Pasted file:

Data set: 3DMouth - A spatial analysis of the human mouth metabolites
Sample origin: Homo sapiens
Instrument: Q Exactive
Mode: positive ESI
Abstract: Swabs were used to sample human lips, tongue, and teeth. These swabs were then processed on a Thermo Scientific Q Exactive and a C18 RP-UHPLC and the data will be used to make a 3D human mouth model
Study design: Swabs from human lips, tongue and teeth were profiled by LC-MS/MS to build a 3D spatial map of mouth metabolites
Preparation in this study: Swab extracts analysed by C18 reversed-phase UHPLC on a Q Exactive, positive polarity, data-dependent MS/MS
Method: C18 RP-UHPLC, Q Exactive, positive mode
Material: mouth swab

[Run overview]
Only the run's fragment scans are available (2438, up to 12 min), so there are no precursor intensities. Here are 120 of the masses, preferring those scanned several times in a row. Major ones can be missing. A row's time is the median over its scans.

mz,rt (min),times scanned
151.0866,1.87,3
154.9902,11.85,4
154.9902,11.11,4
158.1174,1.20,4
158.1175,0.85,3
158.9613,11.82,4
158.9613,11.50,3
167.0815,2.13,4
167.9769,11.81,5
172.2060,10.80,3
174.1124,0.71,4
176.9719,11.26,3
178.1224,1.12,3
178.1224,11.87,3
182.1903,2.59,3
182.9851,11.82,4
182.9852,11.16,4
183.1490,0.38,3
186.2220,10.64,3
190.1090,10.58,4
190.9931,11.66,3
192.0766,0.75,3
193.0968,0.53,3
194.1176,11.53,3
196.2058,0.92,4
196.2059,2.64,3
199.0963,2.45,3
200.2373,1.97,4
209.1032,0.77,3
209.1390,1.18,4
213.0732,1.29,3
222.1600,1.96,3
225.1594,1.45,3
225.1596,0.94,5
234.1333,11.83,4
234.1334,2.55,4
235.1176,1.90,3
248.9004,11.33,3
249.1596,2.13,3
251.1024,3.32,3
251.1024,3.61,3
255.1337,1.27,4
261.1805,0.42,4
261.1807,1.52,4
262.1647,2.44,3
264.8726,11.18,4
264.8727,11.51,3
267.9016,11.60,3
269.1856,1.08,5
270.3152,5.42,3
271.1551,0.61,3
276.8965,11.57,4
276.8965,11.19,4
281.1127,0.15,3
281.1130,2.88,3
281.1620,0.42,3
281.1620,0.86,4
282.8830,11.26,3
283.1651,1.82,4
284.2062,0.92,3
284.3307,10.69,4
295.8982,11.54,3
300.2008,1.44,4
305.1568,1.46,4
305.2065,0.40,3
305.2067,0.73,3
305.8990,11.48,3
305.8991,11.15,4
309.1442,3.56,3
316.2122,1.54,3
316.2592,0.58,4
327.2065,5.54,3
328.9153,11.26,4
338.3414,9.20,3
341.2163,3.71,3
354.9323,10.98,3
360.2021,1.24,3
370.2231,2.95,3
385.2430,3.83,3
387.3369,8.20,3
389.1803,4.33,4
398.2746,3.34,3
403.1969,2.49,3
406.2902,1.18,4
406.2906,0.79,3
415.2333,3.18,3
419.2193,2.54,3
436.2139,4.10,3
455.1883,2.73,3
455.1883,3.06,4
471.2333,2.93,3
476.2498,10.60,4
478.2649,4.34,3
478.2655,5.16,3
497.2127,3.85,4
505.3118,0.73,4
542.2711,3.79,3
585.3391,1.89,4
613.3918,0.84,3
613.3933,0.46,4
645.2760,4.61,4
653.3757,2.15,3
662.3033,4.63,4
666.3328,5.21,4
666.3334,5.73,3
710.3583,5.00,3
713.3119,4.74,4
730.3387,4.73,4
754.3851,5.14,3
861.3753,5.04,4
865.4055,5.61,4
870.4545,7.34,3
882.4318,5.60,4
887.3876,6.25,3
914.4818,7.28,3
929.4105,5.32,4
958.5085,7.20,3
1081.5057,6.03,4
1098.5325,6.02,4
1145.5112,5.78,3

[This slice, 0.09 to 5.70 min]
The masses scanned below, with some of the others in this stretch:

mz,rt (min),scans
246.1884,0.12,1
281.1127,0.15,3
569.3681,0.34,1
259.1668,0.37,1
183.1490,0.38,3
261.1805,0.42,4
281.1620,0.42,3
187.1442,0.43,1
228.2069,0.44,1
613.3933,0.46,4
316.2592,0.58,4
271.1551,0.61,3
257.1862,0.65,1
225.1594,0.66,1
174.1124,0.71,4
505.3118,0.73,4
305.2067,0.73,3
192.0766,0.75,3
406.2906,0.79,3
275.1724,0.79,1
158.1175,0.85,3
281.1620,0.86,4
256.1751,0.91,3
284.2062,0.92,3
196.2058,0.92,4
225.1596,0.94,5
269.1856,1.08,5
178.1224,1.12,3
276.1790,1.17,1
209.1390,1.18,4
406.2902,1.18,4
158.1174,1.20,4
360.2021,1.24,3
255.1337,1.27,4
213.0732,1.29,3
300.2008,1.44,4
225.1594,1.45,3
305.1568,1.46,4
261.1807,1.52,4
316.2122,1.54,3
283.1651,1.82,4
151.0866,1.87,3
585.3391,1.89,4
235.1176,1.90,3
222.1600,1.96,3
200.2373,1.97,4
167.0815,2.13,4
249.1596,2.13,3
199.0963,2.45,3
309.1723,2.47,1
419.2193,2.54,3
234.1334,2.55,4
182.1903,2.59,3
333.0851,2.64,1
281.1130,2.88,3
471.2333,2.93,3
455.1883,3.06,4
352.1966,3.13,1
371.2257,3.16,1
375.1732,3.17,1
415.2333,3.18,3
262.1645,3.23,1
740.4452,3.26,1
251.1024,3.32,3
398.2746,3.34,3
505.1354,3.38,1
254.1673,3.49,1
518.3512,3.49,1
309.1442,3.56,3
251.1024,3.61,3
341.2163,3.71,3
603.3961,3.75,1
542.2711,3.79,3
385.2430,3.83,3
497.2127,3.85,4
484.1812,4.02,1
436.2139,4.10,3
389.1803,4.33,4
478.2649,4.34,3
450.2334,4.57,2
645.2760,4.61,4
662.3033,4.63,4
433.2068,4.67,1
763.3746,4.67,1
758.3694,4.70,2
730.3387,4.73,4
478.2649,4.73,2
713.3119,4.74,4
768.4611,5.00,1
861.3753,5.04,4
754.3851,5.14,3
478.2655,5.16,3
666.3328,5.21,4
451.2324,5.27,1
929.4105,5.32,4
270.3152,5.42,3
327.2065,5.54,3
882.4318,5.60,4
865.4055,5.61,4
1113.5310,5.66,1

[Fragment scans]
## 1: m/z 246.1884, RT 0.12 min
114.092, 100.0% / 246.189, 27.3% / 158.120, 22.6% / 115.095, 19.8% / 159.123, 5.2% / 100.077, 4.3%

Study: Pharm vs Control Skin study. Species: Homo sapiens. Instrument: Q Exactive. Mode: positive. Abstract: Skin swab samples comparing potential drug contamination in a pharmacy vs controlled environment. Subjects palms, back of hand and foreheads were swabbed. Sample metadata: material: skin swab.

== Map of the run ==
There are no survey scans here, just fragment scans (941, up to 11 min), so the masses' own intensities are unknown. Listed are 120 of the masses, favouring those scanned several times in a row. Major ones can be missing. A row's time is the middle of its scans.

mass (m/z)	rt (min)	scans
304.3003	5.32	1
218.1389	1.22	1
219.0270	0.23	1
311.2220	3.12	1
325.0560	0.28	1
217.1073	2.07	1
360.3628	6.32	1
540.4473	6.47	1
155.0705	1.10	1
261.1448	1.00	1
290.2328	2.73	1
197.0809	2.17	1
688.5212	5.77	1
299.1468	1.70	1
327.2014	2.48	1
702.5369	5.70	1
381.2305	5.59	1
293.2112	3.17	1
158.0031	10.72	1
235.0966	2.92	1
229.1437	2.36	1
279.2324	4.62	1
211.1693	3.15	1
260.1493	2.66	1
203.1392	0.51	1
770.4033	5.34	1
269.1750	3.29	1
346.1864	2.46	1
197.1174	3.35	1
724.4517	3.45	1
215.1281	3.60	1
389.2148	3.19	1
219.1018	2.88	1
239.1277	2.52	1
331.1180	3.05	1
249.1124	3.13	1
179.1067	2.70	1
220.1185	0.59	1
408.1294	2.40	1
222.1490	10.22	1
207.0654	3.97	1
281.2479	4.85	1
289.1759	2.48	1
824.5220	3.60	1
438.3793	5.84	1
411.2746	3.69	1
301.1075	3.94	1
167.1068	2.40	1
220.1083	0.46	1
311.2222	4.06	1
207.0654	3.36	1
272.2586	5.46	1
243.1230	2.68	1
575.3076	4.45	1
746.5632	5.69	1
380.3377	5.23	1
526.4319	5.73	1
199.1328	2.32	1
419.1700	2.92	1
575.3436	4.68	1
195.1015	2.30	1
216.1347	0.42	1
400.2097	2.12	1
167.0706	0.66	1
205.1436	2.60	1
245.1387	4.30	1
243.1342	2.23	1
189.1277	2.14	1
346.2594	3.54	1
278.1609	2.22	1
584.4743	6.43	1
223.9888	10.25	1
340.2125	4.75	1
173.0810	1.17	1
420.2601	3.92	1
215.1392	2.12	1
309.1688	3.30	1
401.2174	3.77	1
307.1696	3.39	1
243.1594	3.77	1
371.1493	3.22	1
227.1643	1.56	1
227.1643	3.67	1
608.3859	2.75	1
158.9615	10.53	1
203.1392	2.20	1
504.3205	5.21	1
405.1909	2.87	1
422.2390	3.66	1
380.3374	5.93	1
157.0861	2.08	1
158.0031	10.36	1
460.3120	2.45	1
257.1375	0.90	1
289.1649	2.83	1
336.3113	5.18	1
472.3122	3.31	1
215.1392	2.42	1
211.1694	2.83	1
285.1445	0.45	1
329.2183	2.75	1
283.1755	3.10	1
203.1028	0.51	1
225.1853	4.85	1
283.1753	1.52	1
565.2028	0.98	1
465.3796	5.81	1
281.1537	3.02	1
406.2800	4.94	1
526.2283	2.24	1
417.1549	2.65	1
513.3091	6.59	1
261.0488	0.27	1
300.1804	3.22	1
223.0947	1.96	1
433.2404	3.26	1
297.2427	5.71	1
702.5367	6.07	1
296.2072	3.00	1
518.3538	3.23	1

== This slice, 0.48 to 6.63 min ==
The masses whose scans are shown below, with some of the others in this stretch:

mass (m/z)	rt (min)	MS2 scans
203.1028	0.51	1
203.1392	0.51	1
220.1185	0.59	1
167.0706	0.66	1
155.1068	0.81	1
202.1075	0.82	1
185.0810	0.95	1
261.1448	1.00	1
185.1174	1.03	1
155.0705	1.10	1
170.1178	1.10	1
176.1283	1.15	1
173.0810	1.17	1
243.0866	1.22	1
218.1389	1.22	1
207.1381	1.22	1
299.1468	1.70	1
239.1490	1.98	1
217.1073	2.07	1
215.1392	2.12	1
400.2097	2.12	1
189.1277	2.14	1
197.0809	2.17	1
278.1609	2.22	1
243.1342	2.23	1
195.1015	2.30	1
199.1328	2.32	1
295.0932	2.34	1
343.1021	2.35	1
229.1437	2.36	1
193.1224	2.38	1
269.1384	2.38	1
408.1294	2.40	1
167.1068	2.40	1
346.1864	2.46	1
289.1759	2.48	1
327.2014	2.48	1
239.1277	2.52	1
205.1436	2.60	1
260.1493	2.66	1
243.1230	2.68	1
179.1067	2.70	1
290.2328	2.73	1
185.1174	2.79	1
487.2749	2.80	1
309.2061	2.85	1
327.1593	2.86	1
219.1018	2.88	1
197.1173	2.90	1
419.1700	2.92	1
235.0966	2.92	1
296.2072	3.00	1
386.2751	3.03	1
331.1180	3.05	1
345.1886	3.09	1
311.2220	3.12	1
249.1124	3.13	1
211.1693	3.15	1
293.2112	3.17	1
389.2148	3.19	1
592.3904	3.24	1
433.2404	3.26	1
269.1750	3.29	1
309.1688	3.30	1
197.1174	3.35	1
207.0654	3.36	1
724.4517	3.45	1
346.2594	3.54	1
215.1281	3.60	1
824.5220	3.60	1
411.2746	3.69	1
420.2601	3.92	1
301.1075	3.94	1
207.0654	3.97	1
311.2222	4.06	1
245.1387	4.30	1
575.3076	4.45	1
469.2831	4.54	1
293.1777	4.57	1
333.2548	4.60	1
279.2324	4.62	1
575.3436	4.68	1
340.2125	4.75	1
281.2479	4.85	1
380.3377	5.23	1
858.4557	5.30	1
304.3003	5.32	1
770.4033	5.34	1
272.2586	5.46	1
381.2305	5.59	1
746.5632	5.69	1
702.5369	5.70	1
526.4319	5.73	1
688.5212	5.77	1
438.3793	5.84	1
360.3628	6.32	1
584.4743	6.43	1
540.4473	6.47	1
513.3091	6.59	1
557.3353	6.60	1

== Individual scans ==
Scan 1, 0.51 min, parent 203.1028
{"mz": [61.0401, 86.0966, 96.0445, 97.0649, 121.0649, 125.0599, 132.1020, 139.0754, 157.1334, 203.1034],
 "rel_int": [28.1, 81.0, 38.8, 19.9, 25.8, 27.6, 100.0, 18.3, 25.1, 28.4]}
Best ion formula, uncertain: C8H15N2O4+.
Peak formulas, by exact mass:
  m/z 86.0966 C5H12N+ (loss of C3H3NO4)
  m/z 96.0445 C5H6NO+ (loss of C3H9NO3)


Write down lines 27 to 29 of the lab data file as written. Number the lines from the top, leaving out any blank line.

182.1903,2.59,3
182.9851,11.82,4
182.9852,11.16,4